Sunday, January 13, 2013


I do not believe that our bodies, souls, or consciousnesses survive our deaths.   I do not believe in an "afterlife."  In my own eight points of belief, I wrote

"that human consciousness is the result of natural selection. Human beings do not have immortal souls nor will consciousness survive death. Thus there is no afterlife. There is no heaven, no hell, and no need for salvation from one realm to another."

Can I prove this?  Of course not.  I have no desire to try to do so or to convince anyone.  I simply am being honest about me.  It is what I believe.  It is what I be-love.  I give my heart to that reality.   It is a religious and spiritual belief.    It is also consistent with what I have observed about life and death.

I am not personally comforted by thoughts of heaven.   For me, afterlife seems to make this life less valuable.   It seems like a wish-fulfillment dream.  But again, that is just me.   I don't insist.  I don't particularly care if people believe that their loved ones have survived their deaths and that they will meet with them someday.   If it works for some people, that is great.   In fact, as a minister, I often use the traditional liturgy at funerals that affirms resurrection.    Some people likely find comfort in it.   I do, too, in a way.  For me, it is like singing old hymns about God.  They are poetic.  They reflect a yearning and a feeling that seeks to affirm the sacredness of life.  But I don't take any of it literally.    I sometimes wish that there were more hymns and prayers that affirmed this life.  I often turn to contemporary poets for that.   Mary Oliver is one of my favorites.

This is not merely academic for me.   My son died nearly seven months ago.   I don't think he is in heaven.  It isn't because I don't think he completed the requirements for admission; it is because I don't think such a place exists.   The same is true for hell and for any other possible place or state.   I don't think I'll see Zach again.   It doesn't bring me sadness that I won't see him in heaven.  What is devastating is that I won't see, touch, hear, and smell him on Earth.   That is devastating every single day.  No amount of "heaven" would ever substitute for that.     Theistic forms of comfort or afterlife affirming forms of comfort don't do anything for me.   My boy is gone.  His memory will remain as I cultivate it.   And that is life. 

What I find in my grief for my son is that when I say what I really think, it truly disturbs some people.   That is sad for me as it makes my grief even harder.   They really want me to believe that he is somewhere out there or is communicating with me.   I don't say anything as I don't want to offend them or upset their faith.  I don't write this post to disturb.  I write it because it is true for me and I know I am not alone.   I grieve without the hope of afterlife.     There are people who grieve without God and need to be encouraged and comforted in their grief.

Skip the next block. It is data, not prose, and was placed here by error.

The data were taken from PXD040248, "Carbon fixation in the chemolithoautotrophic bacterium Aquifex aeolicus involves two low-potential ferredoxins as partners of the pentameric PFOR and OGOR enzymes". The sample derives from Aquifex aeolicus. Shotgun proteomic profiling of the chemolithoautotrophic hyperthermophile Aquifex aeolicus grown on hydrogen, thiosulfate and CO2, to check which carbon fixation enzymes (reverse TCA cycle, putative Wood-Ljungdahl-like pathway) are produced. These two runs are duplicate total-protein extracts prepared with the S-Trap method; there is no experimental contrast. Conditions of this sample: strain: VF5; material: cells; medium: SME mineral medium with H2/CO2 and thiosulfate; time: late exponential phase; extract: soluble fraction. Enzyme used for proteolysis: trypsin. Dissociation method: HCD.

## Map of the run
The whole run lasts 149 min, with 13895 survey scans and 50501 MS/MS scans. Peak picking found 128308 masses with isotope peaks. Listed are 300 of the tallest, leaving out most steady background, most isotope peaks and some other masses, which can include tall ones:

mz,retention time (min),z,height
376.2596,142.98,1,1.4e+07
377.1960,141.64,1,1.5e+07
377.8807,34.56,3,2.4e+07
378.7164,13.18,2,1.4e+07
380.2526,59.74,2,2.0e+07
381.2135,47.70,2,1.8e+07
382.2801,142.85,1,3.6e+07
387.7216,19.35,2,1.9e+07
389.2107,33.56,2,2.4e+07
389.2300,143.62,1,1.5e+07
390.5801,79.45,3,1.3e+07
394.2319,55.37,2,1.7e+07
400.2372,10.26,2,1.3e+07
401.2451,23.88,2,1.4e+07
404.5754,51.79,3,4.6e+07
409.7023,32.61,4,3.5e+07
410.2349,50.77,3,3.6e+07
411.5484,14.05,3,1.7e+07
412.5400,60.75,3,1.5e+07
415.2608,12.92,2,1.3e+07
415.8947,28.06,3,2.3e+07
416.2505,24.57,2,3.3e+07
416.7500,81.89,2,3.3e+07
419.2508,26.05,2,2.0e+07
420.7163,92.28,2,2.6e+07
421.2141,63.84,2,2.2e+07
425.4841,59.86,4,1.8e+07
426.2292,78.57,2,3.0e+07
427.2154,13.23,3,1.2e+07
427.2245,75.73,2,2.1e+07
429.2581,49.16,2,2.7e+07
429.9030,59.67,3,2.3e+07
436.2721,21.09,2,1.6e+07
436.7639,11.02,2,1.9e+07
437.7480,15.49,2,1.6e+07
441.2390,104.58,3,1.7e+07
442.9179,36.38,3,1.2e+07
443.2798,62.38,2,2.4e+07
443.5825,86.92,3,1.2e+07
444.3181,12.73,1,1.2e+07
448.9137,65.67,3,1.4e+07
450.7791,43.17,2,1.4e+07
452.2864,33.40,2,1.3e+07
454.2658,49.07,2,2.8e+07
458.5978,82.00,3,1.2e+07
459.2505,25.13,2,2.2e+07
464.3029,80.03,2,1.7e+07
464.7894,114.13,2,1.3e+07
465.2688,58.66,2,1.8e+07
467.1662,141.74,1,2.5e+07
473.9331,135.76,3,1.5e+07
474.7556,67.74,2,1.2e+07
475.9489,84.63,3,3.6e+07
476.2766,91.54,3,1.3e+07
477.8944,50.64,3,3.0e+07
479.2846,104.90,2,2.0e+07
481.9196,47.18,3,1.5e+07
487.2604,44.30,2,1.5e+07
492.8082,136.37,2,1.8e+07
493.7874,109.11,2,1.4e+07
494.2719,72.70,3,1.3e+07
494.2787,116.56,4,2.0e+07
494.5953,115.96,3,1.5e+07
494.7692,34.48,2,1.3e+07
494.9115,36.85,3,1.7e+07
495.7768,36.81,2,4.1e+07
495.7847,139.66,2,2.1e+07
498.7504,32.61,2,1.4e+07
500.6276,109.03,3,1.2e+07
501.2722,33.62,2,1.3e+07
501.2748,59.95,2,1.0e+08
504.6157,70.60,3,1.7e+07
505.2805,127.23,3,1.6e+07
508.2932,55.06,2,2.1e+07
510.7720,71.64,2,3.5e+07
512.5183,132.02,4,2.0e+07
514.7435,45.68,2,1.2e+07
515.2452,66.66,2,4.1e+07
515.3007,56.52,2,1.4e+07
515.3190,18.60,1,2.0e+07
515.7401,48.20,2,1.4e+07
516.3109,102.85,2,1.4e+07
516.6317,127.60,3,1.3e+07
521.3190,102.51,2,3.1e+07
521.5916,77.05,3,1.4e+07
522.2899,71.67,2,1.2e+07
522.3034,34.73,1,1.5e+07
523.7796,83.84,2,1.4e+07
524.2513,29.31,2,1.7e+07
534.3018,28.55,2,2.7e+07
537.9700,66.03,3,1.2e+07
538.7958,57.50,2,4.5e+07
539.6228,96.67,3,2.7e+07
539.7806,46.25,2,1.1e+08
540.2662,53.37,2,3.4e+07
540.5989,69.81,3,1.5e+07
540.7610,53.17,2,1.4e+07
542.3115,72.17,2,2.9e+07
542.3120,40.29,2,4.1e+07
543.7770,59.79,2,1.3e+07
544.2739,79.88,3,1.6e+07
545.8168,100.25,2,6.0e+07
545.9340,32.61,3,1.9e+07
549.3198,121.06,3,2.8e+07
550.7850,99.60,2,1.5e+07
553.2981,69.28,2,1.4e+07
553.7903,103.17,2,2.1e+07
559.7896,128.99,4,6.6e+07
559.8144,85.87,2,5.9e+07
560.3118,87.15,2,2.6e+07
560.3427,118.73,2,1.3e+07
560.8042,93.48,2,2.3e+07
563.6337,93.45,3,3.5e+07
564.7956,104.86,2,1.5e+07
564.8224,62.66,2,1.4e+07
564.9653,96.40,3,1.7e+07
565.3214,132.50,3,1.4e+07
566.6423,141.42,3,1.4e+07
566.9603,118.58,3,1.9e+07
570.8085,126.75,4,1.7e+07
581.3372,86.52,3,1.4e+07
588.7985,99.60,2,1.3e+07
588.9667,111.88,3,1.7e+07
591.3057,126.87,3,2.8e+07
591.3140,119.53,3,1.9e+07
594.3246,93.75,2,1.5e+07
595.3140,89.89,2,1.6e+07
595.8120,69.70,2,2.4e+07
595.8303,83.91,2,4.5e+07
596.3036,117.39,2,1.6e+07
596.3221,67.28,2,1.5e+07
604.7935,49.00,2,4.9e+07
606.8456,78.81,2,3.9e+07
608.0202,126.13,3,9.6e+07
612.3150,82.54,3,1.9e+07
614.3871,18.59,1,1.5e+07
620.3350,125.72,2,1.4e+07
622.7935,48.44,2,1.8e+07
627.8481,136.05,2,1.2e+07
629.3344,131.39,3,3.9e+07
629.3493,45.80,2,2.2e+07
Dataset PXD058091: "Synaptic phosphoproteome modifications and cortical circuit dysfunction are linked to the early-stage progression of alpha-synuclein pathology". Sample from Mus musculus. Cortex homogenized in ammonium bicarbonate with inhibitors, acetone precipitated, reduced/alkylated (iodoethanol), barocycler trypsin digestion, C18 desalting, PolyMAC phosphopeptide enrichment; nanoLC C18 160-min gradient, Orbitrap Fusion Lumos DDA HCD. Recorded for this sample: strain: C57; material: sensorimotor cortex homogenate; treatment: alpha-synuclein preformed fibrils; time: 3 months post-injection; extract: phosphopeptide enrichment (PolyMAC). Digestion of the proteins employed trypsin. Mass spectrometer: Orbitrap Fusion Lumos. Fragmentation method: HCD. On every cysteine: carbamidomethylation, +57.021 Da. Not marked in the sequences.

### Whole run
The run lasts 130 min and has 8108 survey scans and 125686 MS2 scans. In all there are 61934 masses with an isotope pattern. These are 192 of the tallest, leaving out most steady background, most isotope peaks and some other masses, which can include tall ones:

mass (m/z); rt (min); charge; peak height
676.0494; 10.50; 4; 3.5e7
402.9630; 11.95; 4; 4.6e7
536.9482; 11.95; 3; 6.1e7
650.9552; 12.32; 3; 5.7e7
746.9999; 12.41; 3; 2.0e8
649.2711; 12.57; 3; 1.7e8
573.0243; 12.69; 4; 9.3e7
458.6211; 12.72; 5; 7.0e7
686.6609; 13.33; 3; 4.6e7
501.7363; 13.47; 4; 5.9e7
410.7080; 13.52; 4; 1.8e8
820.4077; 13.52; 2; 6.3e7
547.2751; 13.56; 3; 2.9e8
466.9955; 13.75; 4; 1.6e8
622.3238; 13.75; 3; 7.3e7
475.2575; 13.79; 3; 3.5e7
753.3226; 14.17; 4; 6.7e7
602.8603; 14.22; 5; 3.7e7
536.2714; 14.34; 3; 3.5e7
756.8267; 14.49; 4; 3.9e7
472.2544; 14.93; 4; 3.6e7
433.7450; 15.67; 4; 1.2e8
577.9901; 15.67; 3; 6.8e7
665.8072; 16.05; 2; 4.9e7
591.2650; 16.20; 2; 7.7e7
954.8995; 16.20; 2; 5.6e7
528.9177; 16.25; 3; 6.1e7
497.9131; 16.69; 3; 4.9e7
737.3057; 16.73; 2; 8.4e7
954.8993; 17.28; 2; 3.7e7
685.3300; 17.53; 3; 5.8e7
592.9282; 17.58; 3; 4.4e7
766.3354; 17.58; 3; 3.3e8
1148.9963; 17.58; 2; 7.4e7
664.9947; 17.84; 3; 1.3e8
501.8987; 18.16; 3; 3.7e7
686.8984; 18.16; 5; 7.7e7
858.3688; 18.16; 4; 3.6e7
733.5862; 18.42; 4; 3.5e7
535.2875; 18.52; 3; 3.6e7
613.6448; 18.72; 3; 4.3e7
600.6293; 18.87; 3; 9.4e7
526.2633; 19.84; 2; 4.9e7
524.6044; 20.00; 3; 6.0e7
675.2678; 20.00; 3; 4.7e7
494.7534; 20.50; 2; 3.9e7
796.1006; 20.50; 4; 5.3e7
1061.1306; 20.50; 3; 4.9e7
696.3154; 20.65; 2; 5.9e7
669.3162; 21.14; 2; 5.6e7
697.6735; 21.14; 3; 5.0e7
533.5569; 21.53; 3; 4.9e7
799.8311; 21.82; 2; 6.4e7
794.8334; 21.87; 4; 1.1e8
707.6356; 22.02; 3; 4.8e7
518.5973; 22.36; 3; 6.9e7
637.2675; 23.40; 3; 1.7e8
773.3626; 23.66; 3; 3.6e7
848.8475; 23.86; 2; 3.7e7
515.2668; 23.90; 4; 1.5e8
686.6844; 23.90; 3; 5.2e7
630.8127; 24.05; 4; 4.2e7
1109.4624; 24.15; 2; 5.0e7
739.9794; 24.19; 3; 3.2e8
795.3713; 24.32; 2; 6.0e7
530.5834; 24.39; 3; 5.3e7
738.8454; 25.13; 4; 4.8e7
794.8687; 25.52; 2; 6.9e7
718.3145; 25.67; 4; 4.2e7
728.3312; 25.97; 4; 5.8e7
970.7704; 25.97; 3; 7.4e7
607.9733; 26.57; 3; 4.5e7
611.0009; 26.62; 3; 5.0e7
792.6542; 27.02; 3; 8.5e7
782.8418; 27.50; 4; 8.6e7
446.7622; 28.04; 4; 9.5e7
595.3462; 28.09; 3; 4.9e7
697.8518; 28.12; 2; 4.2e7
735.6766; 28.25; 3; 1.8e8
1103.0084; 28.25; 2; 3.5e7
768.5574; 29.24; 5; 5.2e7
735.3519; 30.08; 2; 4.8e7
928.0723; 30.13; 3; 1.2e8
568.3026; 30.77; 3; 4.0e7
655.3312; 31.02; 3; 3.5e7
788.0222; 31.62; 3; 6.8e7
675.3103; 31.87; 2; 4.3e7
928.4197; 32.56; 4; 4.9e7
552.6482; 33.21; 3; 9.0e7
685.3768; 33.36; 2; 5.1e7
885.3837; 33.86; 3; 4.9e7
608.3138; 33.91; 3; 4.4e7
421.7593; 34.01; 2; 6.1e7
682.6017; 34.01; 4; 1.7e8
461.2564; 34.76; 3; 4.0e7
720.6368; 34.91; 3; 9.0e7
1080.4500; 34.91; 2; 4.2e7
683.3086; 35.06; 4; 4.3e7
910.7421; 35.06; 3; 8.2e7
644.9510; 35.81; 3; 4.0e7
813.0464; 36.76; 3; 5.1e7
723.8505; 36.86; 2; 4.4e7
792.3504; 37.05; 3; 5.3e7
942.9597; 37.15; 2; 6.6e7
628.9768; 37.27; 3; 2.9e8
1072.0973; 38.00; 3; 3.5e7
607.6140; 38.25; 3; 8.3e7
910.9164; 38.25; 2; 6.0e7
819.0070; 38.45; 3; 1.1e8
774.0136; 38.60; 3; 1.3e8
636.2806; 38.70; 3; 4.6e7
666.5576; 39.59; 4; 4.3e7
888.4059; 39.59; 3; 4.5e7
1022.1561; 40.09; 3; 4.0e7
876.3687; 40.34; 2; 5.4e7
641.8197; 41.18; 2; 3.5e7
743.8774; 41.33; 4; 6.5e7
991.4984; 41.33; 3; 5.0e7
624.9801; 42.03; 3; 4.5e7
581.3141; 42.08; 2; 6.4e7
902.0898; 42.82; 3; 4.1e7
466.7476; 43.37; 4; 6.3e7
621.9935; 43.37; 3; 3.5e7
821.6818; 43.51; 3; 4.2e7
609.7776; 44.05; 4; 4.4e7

Many people think that isn't possible.  The Apostle Paul famously wrote in 1 Thessalonians:

"But we do not want you to be uninformed, brothers and sisters, about those who have died, so that you may not grieve as others do who have no hope."

He goes on to say how both the living and the dead will be caught up in the clouds to meet the Lord on that great day.    I don't believe that.   So I guess I grieve as "others do who have no hope."  If that is the only definition for "hope" then I have none.  

You know what?   I think I have earned the right to this honesty.  I have been through hell.  Not a day goes by, not an hour goes by, when I don't miss my son.  From what I have been reading on the topic of the manner of my son's death, my grief will likely get worse before it "gets better."   I really don't appreciate the smugness of the opinionated such as Dennis Prager, who writes of "the intellectual and emotional emptiness at the heart of atheism" in his piece,The Atheist Response to Sandy Hook.  I mean, really?

Those of us who are not theists are not intellectually bereft or emotionally empty.   We simply don't believe in God or in afterlife.   For us, if there is such a thing as "hope" it is something to be found this side of the grave.   We can comfort one another with our hearts and minds.  We can care for one another with our words, deeds, and silence.  We can share tears.   We can acknowledge new shoots of green.    Some of us don't even mind singing the old hymns and using "God" language.   I happen to think that language about God is really about us and what we are and can be.  I think I might be a post-atheist, for what it is worth.  That simply means that I like religion and seek to bring its language and accomplishments to further the cause of human well-being and the well-being of Earth.

I don't grieve as one without hope.  I hope to integrate my son's life and death into my life.   I hope to become a better person.   I hope to be able to listen deeply to others.  I hope to be joyful on occasion.   I hope to do meaningful work.  I hope that all assault weapons will one day turn into garden hoes.   I hope that we can learn more about suicide and help others through their pain so that they can make different choices.   I hope that those who survive the suicide of a loved one will be able to relieve their burden of guilt.   I hope those who have lost children will find their courage.  I hope for a lot actually.

I also hope that Dennis Prager stops picking on atheists.   Some of us are grieving here.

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